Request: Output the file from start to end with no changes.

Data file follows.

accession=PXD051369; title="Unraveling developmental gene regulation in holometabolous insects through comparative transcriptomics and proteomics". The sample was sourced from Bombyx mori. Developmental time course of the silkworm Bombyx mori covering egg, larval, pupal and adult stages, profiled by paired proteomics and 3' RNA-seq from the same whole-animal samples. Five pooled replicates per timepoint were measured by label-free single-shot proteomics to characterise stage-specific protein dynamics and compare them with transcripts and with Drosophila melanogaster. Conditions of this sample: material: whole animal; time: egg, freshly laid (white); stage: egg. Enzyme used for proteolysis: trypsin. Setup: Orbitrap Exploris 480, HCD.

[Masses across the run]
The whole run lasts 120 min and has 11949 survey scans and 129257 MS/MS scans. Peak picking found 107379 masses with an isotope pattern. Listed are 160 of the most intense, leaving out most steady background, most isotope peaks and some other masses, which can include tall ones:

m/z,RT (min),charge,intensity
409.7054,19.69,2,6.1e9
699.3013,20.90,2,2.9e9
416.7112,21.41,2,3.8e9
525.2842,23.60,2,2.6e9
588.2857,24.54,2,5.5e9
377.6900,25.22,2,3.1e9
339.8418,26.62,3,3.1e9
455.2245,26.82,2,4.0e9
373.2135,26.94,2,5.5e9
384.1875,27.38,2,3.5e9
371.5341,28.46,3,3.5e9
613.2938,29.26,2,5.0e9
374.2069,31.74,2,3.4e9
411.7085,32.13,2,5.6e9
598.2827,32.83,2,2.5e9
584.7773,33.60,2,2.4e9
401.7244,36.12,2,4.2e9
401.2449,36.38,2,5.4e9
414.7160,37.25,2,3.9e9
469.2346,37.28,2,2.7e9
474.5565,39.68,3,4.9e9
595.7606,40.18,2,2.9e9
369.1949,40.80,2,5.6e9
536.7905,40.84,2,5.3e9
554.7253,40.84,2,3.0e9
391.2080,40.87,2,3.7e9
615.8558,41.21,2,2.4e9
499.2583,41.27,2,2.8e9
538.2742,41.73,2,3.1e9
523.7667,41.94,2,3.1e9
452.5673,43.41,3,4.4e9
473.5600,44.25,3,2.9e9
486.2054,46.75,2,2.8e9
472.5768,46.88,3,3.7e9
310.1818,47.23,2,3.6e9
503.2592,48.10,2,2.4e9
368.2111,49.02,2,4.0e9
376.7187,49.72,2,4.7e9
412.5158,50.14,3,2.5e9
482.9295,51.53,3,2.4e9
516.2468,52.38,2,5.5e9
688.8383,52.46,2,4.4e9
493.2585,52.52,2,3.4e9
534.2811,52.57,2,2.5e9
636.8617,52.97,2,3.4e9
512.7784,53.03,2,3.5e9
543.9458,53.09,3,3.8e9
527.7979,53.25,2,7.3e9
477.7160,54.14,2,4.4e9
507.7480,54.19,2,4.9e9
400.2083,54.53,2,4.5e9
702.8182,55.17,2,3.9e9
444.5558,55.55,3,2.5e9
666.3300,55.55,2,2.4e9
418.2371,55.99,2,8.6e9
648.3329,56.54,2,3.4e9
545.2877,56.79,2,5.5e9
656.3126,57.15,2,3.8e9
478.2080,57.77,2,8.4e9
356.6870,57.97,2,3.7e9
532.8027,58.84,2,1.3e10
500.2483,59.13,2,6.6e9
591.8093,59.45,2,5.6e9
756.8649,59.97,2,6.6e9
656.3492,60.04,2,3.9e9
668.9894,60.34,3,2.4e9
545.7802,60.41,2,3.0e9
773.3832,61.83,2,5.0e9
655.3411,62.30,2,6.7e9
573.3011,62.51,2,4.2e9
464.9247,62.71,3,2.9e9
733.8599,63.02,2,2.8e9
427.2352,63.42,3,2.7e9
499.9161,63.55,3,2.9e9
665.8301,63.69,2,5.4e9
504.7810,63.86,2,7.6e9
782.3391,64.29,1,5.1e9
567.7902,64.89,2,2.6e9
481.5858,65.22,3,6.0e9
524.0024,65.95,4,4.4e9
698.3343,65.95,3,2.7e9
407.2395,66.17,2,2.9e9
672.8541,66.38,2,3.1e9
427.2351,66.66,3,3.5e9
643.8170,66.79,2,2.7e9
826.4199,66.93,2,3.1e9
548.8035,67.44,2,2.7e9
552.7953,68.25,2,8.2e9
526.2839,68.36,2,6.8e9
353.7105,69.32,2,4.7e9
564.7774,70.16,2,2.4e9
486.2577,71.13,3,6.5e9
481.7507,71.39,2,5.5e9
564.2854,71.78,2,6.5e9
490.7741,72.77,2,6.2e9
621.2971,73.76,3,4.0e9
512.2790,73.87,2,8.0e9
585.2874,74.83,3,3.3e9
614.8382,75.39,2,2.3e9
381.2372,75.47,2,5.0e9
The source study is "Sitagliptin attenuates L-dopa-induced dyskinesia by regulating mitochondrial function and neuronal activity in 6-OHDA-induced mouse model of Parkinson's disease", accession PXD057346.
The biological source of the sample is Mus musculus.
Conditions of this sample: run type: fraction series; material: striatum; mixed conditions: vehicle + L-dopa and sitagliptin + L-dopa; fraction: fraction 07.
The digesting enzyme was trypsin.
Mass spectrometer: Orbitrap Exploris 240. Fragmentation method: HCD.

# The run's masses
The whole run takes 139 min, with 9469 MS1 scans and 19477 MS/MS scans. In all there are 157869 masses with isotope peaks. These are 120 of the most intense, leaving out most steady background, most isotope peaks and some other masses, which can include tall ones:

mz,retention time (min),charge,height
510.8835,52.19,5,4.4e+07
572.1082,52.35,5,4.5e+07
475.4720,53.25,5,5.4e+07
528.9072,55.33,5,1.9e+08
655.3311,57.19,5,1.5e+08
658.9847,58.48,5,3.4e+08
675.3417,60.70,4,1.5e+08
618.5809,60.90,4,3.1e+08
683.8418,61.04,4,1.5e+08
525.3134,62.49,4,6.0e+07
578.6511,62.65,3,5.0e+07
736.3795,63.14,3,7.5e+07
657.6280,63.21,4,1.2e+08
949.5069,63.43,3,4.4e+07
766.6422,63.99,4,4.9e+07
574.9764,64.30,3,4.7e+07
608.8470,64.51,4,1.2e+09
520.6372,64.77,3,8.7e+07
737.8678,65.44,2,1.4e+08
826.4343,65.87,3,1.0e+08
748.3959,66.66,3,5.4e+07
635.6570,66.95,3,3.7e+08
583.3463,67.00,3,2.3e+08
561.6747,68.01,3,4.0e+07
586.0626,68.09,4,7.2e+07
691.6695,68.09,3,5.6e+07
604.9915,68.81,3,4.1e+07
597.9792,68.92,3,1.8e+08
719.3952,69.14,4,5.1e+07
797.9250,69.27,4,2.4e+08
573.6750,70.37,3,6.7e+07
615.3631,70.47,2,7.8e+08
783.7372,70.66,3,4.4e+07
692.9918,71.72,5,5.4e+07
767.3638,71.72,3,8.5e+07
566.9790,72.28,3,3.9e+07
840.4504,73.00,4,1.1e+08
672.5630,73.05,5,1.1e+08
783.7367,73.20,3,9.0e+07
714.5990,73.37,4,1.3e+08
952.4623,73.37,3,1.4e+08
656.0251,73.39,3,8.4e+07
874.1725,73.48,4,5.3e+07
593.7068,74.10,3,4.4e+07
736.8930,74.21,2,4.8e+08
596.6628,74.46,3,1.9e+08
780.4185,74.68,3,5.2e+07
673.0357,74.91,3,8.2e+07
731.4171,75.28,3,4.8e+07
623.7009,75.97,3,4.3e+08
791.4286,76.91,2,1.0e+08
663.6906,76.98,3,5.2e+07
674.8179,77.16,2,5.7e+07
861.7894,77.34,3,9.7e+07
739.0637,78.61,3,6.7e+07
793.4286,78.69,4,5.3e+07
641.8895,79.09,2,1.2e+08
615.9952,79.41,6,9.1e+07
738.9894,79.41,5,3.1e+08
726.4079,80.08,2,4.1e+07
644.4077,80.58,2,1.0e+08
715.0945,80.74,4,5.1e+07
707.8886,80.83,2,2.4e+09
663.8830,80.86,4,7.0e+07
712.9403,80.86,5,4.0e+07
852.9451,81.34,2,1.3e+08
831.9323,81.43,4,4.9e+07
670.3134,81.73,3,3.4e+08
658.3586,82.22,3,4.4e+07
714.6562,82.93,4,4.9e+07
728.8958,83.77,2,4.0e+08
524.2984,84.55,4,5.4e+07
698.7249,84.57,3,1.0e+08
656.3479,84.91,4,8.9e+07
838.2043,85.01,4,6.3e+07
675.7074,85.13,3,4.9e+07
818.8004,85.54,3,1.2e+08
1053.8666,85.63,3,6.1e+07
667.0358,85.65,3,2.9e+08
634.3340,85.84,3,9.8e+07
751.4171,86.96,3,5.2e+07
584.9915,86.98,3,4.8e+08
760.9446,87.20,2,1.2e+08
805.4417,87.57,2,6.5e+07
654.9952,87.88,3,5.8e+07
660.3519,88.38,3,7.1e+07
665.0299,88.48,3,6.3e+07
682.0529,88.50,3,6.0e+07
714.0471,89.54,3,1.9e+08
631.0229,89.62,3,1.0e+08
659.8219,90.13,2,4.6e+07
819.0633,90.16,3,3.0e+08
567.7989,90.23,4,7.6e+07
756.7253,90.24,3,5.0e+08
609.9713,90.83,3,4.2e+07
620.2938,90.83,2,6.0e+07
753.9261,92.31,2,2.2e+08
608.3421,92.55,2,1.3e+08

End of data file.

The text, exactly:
accession=PXD051369; title="Unraveling developmental gene regulation in holometabolous insects through comparative transcriptomics and proteomics". The sample was sourced from Bombyx mori. Developmental time course of the silkworm Bombyx mori covering egg, larval, pupal and adult stages, profiled by paired proteomics and 3' RNA-seq from the same whole-animal samples. Five pooled replicates per timepoint were measured by label-free single-shot proteomics to characterise stage-specific protein dynamics and compare them with transcripts and with Drosophila melanogaster. Conditions of this sample: material: whole animal; time: egg, freshly laid (white); stage: egg. Enzyme used for proteolysis: trypsin. Setup: Orbitrap Exploris 480, HCD.

[Masses across the run]
The whole run lasts 120 min and has 11949 survey scans and 129257 MS/MS scans. Peak picking found 107379 masses with an isotope pattern. Listed are 160 of the most intense, leaving out most steady background, most isotope peaks and some other masses, which can include tall ones:

m/z,RT (min),charge,intensity
409.7054,19.69,2,6.1e9
699.3013,20.90,2,2.9e9
416.7112,21.41,2,3.8e9
525.2842,23.60,2,2.6e9
588.2857,24.54,2,5.5e9
377.6900,25.22,2,3.1e9
339.8418,26.62,3,3.1e9
455.2245,26.82,2,4.0e9
373.2135,26.94,2,5.5e9
384.1875,27.38,2,3.5e9
371.5341,28.46,3,3.5e9
613.2938,29.26,2,5.0e9
374.2069,31.74,2,3.4e9
411.7085,32.13,2,5.6e9
598.2827,32.83,2,2.5e9
584.7773,33.60,2,2.4e9
401.7244,36.12,2,4.2e9
401.2449,36.38,2,5.4e9
414.7160,37.25,2,3.9e9
469.2346,37.28,2,2.7e9
474.5565,39.68,3,4.9e9
595.7606,40.18,2,2.9e9
369.1949,40.80,2,5.6e9
536.7905,40.84,2,5.3e9
554.7253,40.84,2,3.0e9
391.2080,40.87,2,3.7e9
615.8558,41.21,2,2.4e9
499.2583,41.27,2,2.8e9
538.2742,41.73,2,3.1e9
523.7667,41.94,2,3.1e9
452.5673,43.41,3,4.4e9
473.5600,44.25,3,2.9e9
486.2054,46.75,2,2.8e9
472.5768,46.88,3,3.7e9
310.1818,47.23,2,3.6e9
503.2592,48.10,2,2.4e9
368.2111,49.02,2,4.0e9
376.7187,49.72,2,4.7e9
412.5158,50.14,3,2.5e9
482.9295,51.53,3,2.4e9
516.2468,52.38,2,5.5e9
688.8383,52.46,2,4.4e9
493.2585,52.52,2,3.4e9
534.2811,52.57,2,2.5e9
636.8617,52.97,2,3.4e9
512.7784,53.03,2,3.5e9
543.9458,53.09,3,3.8e9
527.7979,53.25,2,7.3e9
477.7160,54.14,2,4.4e9
507.7480,54.19,2,4.9e9
400.2083,54.53,2,4.5e9
702.8182,55.17,2,3.9e9
444.5558,55.55,3,2.5e9
666.3300,55.55,2,2.4e9
418.2371,55.99,2,8.6e9
648.3329,56.54,2,3.4e9
545.2877,56.79,2,5.5e9
656.3126,57.15,2,3.8e9
478.2080,57.77,2,8.4e9
356.6870,57.97,2,3.7e9
532.8027,58.84,2,1.3e10
500.2483,59.13,2,6.6e9
591.8093,59.45,2,5.6e9
756.8649,59.97,2,6.6e9
656.3492,60.04,2,3.9e9
668.9894,60.34,3,2.4e9
545.7802,60.41,2,3.0e9
773.3832,61.83,2,5.0e9
655.3411,62.30,2,6.7e9
573.3011,62.51,2,4.2e9
464.9247,62.71,3,2.9e9
733.8599,63.02,2,2.8e9
427.2352,63.42,3,2.7e9
499.9161,63.55,3,2.9e9
665.8301,63.69,2,5.4e9
504.7810,63.86,2,7.6e9
782.3391,64.29,1,5.1e9
567.7902,64.89,2,2.6e9
481.5858,65.22,3,6.0e9
524.0024,65.95,4,4.4e9
698.3343,65.95,3,2.7e9
407.2395,66.17,2,2.9e9
672.8541,66.38,2,3.1e9
427.2351,66.66,3,3.5e9
643.8170,66.79,2,2.7e9
826.4199,66.93,2,3.1e9
548.8035,67.44,2,2.7e9
552.7953,68.25,2,8.2e9
526.2839,68.36,2,6.8e9
353.7105,69.32,2,4.7e9
564.7774,70.16,2,2.4e9
486.2577,71.13,3,6.5e9
481.7507,71.39,2,5.5e9
564.2854,71.78,2,6.5e9
490.7741,72.77,2,6.2e9
621.2971,73.76,3,4.0e9
512.2790,73.87,2,8.0e9
585.2874,74.83,3,3.3e9
614.8382,75.39,2,2.3e9
381.2372,75.47,2,5.0e9
The source study is "Sitagliptin attenuates L-dopa-induced dyskinesia by regulating mitochondrial function and neuronal activity in 6-OHDA-induced mouse model of Parkinson's disease", accession PXD057346.
The biological source of the sample is Mus musculus.
Conditions of this sample: run type: fraction series; material: striatum; mixed conditions: vehicle + L-dopa and sitagliptin + L-dopa; fraction: fraction 07.
The digesting enzyme was trypsin.
Mass spectrometer: Orbitrap Exploris 240. Fragmentation method: HCD.

# The run's masses
The whole run takes 139 min, with 9469 MS1 scans and 19477 MS/MS scans. In all there are 157869 masses with isotope peaks. These are 120 of the most intense, leaving out most steady background, most isotope peaks and some other masses, which can include tall ones:

mz,retention time (min),charge,height
510.8835,52.19,5,4.4e+07
572.1082,52.35,5,4.5e+07
475.4720,53.25,5,5.4e+07
528.9072,55.33,5,1.9e+08
655.3311,57.19,5,1.5e+08
658.9847,58.48,5,3.4e+08
675.3417,60.70,4,1.5e+08
618.5809,60.90,4,3.1e+08
683.8418,61.04,4,1.5e+08
525.3134,62.49,4,6.0e+07
578.6511,62.65,3,5.0e+07
736.3795,63.14,3,7.5e+07
657.6280,63.21,4,1.2e+08
949.5069,63.43,3,4.4e+07
766.6422,63.99,4,4.9e+07
574.9764,64.30,3,4.7e+07
608.8470,64.51,4,1.2e+09
520.6372,64.77,3,8.7e+07
737.8678,65.44,2,1.4e+08
826.4343,65.87,3,1.0e+08
748.3959,66.66,3,5.4e+07
635.6570,66.95,3,3.7e+08
583.3463,67.00,3,2.3e+08
561.6747,68.01,3,4.0e+07
586.0626,68.09,4,7.2e+07
691.6695,68.09,3,5.6e+07
604.9915,68.81,3,4.1e+07
597.9792,68.92,3,1.8e+08
719.3952,69.14,4,5.1e+07
797.9250,69.27,4,2.4e+08
573.6750,70.37,3,6.7e+07
615.3631,70.47,2,7.8e+08
783.7372,70.66,3,4.4e+07
692.9918,71.72,5,5.4e+07
767.3638,71.72,3,8.5e+07
566.9790,72.28,3,3.9e+07
840.4504,73.00,4,1.1e+08
672.5630,73.05,5,1.1e+08
783.7367,73.20,3,9.0e+07
714.5990,73.37,4,1.3e+08
952.4623,73.37,3,1.4e+08
656.0251,73.39,3,8.4e+07
874.1725,73.48,4,5.3e+07
593.7068,74.10,3,4.4e+07
736.8930,74.21,2,4.8e+08
596.6628,74.46,3,1.9e+08
780.4185,74.68,3,5.2e+07
673.0357,74.91,3,8.2e+07
731.4171,75.28,3,4.8e+07
623.7009,75.97,3,4.3e+08
791.4286,76.91,2,1.0e+08
663.6906,76.98,3,5.2e+07
674.8179,77.16,2,5.7e+07
861.7894,77.34,3,9.7e+07
739.0637,78.61,3,6.7e+07
793.4286,78.69,4,5.3e+07
641.8895,79.09,2,1.2e+08
615.9952,79.41,6,9.1e+07
738.9894,79.41,5,3.1e+08
726.4079,80.08,2,4.1e+07
644.4077,80.58,2,1.0e+08
715.0945,80.74,4,5.1e+07
707.8886,80.83,2,2.4e+09
663.8830,80.86,4,7.0e+07
712.9403,80.86,5,4.0e+07
852.9451,81.34,2,1.3e+08
831.9323,81.43,4,4.9e+07
670.3134,81.73,3,3.4e+08
658.3586,82.22,3,4.4e+07
714.6562,82.93,4,4.9e+07
728.8958,83.77,2,4.0e+08
524.2984,84.55,4,5.4e+07
698.7249,84.57,3,1.0e+08
656.3479,84.91,4,8.9e+07
838.2043,85.01,4,6.3e+07
675.7074,85.13,3,4.9e+07
818.8004,85.54,3,1.2e+08
1053.8666,85.63,3,6.1e+07
667.0358,85.65,3,2.9e+08
634.3340,85.84,3,9.8e+07
751.4171,86.96,3,5.2e+07
584.9915,86.98,3,4.8e+08
760.9446,87.20,2,1.2e+08
805.4417,87.57,2,6.5e+07
654.9952,87.88,3,5.8e+07
660.3519,88.38,3,7.1e+07
665.0299,88.48,3,6.3e+07
682.0529,88.50,3,6.0e+07
714.0471,89.54,3,1.9e+08
631.0229,89.62,3,1.0e+08
659.8219,90.13,2,4.6e+07
819.0633,90.16,3,3.0e+08
567.7989,90.23,4,7.6e+07
756.7253,90.24,3,5.0e+08
609.9713,90.83,3,4.2e+07
620.2938,90.83,2,6.0e+07
753.9261,92.31,2,2.2e+08
608.3421,92.55,2,1.3e+08